On Sat, Feb 14, 2004 at 01:15:07PM -0600, Eric F Crist wrote: > Hey, thanks! I changed all the rules so they read: > > allow ip from any to me <port> > > and added the rule: > > allow ip from me to any at rule 50 > > All seems to work now! Does anyone have any suggestions on how to make this > system even tighter? Thanks.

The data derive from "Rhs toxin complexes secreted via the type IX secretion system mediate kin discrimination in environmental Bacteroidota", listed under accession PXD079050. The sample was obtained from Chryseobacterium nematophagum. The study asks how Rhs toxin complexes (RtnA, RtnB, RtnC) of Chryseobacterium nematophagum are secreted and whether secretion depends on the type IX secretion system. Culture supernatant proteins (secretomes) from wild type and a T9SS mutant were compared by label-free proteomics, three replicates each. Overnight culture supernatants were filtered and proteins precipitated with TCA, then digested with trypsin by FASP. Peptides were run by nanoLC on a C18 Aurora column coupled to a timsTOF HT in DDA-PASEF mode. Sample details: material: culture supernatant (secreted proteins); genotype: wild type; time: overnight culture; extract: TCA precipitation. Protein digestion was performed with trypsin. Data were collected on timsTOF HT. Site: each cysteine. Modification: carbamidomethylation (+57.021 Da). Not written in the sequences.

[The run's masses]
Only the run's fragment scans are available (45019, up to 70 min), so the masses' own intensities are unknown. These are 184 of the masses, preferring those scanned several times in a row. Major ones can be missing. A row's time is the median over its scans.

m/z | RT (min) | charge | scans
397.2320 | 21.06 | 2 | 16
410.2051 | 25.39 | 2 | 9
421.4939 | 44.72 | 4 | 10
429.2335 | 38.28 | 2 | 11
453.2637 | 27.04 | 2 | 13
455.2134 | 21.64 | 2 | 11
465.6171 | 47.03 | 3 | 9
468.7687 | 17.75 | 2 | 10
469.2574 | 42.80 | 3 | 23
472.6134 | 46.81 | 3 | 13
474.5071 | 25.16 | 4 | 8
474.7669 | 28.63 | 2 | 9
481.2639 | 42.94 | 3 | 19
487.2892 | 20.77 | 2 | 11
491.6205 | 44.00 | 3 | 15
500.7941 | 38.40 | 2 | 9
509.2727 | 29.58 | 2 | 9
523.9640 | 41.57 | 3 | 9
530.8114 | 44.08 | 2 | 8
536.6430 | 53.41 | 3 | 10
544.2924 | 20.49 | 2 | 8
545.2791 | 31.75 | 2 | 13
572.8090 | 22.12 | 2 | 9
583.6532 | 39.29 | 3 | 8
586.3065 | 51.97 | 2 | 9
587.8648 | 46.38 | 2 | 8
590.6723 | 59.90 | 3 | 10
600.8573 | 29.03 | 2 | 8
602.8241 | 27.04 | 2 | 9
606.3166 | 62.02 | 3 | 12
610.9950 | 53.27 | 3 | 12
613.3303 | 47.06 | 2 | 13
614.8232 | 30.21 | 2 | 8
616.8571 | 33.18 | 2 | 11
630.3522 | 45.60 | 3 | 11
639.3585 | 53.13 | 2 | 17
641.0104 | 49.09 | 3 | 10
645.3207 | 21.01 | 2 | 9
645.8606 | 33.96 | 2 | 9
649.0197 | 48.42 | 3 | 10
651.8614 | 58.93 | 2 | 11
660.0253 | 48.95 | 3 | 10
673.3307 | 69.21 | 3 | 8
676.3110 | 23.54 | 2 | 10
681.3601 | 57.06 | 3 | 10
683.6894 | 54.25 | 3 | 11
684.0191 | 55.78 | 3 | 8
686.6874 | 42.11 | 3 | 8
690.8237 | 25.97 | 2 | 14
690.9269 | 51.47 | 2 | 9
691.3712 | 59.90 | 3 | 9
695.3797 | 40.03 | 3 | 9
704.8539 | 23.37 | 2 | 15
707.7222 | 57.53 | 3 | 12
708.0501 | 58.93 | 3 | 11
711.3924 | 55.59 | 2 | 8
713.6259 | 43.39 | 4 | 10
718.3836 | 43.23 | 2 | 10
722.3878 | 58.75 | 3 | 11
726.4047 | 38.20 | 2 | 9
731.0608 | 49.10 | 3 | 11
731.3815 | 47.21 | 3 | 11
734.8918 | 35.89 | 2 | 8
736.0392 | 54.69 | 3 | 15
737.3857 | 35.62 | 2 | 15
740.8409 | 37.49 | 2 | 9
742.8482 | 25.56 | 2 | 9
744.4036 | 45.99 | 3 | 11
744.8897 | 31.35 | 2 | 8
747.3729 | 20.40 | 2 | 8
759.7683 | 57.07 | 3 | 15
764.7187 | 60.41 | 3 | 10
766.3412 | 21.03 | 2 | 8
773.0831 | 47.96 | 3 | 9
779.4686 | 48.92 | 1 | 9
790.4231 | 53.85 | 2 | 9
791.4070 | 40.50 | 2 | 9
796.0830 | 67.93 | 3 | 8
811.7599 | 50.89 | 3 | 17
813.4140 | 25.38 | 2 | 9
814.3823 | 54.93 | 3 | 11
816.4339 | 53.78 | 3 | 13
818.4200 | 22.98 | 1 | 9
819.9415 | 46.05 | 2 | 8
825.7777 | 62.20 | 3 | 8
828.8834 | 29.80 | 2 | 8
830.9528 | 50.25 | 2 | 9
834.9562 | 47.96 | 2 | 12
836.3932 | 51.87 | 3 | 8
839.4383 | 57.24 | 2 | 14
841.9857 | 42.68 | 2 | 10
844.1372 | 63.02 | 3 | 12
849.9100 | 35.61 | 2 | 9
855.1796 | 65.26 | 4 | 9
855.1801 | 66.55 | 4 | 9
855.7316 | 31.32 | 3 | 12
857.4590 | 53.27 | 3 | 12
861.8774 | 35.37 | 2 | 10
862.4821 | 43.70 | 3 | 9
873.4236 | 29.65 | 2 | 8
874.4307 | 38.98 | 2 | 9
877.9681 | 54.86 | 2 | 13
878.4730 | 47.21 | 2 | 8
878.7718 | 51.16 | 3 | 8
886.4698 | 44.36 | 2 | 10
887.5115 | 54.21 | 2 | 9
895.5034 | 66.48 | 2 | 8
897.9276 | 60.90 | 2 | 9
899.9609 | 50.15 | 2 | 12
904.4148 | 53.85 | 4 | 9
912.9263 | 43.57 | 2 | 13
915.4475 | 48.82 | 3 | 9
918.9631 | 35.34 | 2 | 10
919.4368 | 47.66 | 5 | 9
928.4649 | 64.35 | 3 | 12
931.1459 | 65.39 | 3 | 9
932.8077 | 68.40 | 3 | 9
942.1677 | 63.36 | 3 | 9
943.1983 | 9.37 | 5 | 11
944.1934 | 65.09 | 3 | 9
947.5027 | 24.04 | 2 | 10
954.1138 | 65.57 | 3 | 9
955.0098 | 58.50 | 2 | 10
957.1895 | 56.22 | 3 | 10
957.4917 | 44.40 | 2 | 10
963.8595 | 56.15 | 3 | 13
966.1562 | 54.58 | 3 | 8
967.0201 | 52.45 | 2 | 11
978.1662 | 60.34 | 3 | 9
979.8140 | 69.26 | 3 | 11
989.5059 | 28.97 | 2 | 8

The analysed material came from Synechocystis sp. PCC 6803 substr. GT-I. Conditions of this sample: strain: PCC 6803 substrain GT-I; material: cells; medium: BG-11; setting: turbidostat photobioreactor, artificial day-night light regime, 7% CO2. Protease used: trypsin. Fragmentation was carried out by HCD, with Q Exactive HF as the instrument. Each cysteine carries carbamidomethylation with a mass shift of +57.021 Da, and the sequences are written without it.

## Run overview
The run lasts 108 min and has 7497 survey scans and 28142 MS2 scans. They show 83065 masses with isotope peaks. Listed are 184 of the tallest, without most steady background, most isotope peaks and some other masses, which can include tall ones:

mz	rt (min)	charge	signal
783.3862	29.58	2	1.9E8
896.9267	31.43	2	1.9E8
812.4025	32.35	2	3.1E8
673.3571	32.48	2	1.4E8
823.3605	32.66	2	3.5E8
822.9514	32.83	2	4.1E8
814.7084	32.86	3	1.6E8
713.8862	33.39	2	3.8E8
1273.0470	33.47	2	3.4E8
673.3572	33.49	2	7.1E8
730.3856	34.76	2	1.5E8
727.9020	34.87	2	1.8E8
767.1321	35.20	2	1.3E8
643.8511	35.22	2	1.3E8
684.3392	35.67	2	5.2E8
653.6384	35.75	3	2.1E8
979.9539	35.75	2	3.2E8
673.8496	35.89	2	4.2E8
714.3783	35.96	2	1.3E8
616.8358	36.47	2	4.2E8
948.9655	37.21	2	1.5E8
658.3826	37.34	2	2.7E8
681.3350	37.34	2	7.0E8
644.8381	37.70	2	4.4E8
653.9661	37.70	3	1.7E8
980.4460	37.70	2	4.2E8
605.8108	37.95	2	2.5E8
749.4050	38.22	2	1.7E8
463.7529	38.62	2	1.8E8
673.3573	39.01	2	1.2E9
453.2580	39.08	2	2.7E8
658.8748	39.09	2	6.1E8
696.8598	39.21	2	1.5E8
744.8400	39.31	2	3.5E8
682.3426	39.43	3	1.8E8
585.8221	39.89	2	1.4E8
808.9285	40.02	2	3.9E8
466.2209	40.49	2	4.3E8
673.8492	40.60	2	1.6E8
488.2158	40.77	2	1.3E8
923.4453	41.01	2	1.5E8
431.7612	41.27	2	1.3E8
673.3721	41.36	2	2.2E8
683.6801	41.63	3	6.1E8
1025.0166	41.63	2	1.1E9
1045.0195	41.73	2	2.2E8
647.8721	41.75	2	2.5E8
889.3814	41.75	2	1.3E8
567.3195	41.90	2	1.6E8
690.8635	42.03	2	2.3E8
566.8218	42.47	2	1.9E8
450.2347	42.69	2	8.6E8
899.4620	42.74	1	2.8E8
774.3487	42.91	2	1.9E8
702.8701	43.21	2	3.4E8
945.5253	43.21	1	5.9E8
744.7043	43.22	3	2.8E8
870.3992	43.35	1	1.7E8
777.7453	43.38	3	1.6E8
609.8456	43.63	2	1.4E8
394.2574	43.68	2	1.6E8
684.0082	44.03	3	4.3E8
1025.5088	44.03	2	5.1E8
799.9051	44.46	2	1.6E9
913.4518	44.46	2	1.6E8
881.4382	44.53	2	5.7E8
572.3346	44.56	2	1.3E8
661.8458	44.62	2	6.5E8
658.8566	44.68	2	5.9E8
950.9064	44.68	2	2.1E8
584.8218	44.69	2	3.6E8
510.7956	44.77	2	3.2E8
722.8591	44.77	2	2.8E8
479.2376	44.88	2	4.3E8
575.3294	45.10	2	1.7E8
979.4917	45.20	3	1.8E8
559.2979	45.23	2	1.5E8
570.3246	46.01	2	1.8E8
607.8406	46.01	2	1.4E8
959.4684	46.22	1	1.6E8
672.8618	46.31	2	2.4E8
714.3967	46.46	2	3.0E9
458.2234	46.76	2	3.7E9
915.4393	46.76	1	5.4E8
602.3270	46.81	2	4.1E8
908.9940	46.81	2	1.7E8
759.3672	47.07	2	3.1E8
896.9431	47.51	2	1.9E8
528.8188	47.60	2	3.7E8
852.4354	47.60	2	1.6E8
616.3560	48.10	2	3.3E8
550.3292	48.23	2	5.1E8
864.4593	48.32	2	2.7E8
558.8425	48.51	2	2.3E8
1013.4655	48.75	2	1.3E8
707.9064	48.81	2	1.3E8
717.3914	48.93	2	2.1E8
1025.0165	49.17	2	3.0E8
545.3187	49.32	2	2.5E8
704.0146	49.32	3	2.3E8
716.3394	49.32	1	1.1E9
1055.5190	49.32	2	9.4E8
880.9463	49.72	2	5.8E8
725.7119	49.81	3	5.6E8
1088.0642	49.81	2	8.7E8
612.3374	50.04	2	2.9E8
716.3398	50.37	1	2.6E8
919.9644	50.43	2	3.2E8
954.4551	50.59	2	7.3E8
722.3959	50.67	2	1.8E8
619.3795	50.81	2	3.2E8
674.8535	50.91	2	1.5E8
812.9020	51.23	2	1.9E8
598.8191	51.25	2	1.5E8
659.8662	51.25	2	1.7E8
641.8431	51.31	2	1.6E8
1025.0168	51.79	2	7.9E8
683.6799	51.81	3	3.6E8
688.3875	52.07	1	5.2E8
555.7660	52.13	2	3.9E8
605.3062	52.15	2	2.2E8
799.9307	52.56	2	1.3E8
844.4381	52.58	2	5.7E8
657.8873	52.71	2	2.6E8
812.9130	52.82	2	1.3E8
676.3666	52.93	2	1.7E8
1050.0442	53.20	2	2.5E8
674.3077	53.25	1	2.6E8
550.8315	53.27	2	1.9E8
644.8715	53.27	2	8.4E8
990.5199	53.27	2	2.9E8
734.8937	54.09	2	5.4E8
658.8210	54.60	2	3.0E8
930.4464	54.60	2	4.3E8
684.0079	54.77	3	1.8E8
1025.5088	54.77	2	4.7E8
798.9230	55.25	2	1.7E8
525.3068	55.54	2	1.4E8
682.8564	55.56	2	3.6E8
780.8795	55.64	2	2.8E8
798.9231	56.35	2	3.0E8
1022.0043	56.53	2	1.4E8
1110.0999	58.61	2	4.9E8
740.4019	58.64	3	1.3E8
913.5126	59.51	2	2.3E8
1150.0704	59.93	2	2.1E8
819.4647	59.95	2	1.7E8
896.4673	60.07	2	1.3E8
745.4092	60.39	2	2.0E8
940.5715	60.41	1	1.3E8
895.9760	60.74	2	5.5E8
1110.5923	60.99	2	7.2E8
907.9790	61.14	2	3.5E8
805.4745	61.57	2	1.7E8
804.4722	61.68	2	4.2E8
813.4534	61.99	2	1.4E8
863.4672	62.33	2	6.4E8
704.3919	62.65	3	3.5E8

Yes. Use the stateful rules feature. Instead of opening up outgoing packets to everywhere, the keep-state rules dynamically open up a point to point connection that remains open while traffic is flowing beteeen the two systems, and times out after traffic stops or the connection is closed. A very minimal partial ruleset to allow incoming SSH, HTTP, HTTPS, SMTP and outgoing DNS lookups would look like: 00100 check-state 00200 deny log tcp from any to any established 00300 allow tcp from any to me 22,25,80,443 keep-state in recv fxp0 00400 allow udp from me to any 53 out xmit fxp0 00500 deny log ip from any to any [The 'in recv fxp0' and 'out xmit fxp0' stuff is optional: all it does is filter packets according to what interface they are traversing and in what direction. Remember to substitute the correct device name for your network interface.] Although at first sight, this would appear to block all tcp traffic except for the first 'SYN' packet, and not permit any incoming UDP traffic at all, the 'keep-state' flag in rules 00300 and 00400 generates dynamic rules that permit packets to flow in response to the packet that triggered them. Those rules are effectively inserted into the ruleset at the 'check-state' line (or at the first occuring 'limit' or 'keep-state' line). Use 'ipfw -d list' to show all active dynamic rules. Cheers, Matthew -- Dr Matthew J Seaman MA, D.Phil. 26 The Paddocks Savill Way PGP: http://www.infracaninophile.co.uk/pgpkey Marlow Tel: +44 1628 476614 Bucks., SL7 1TH UK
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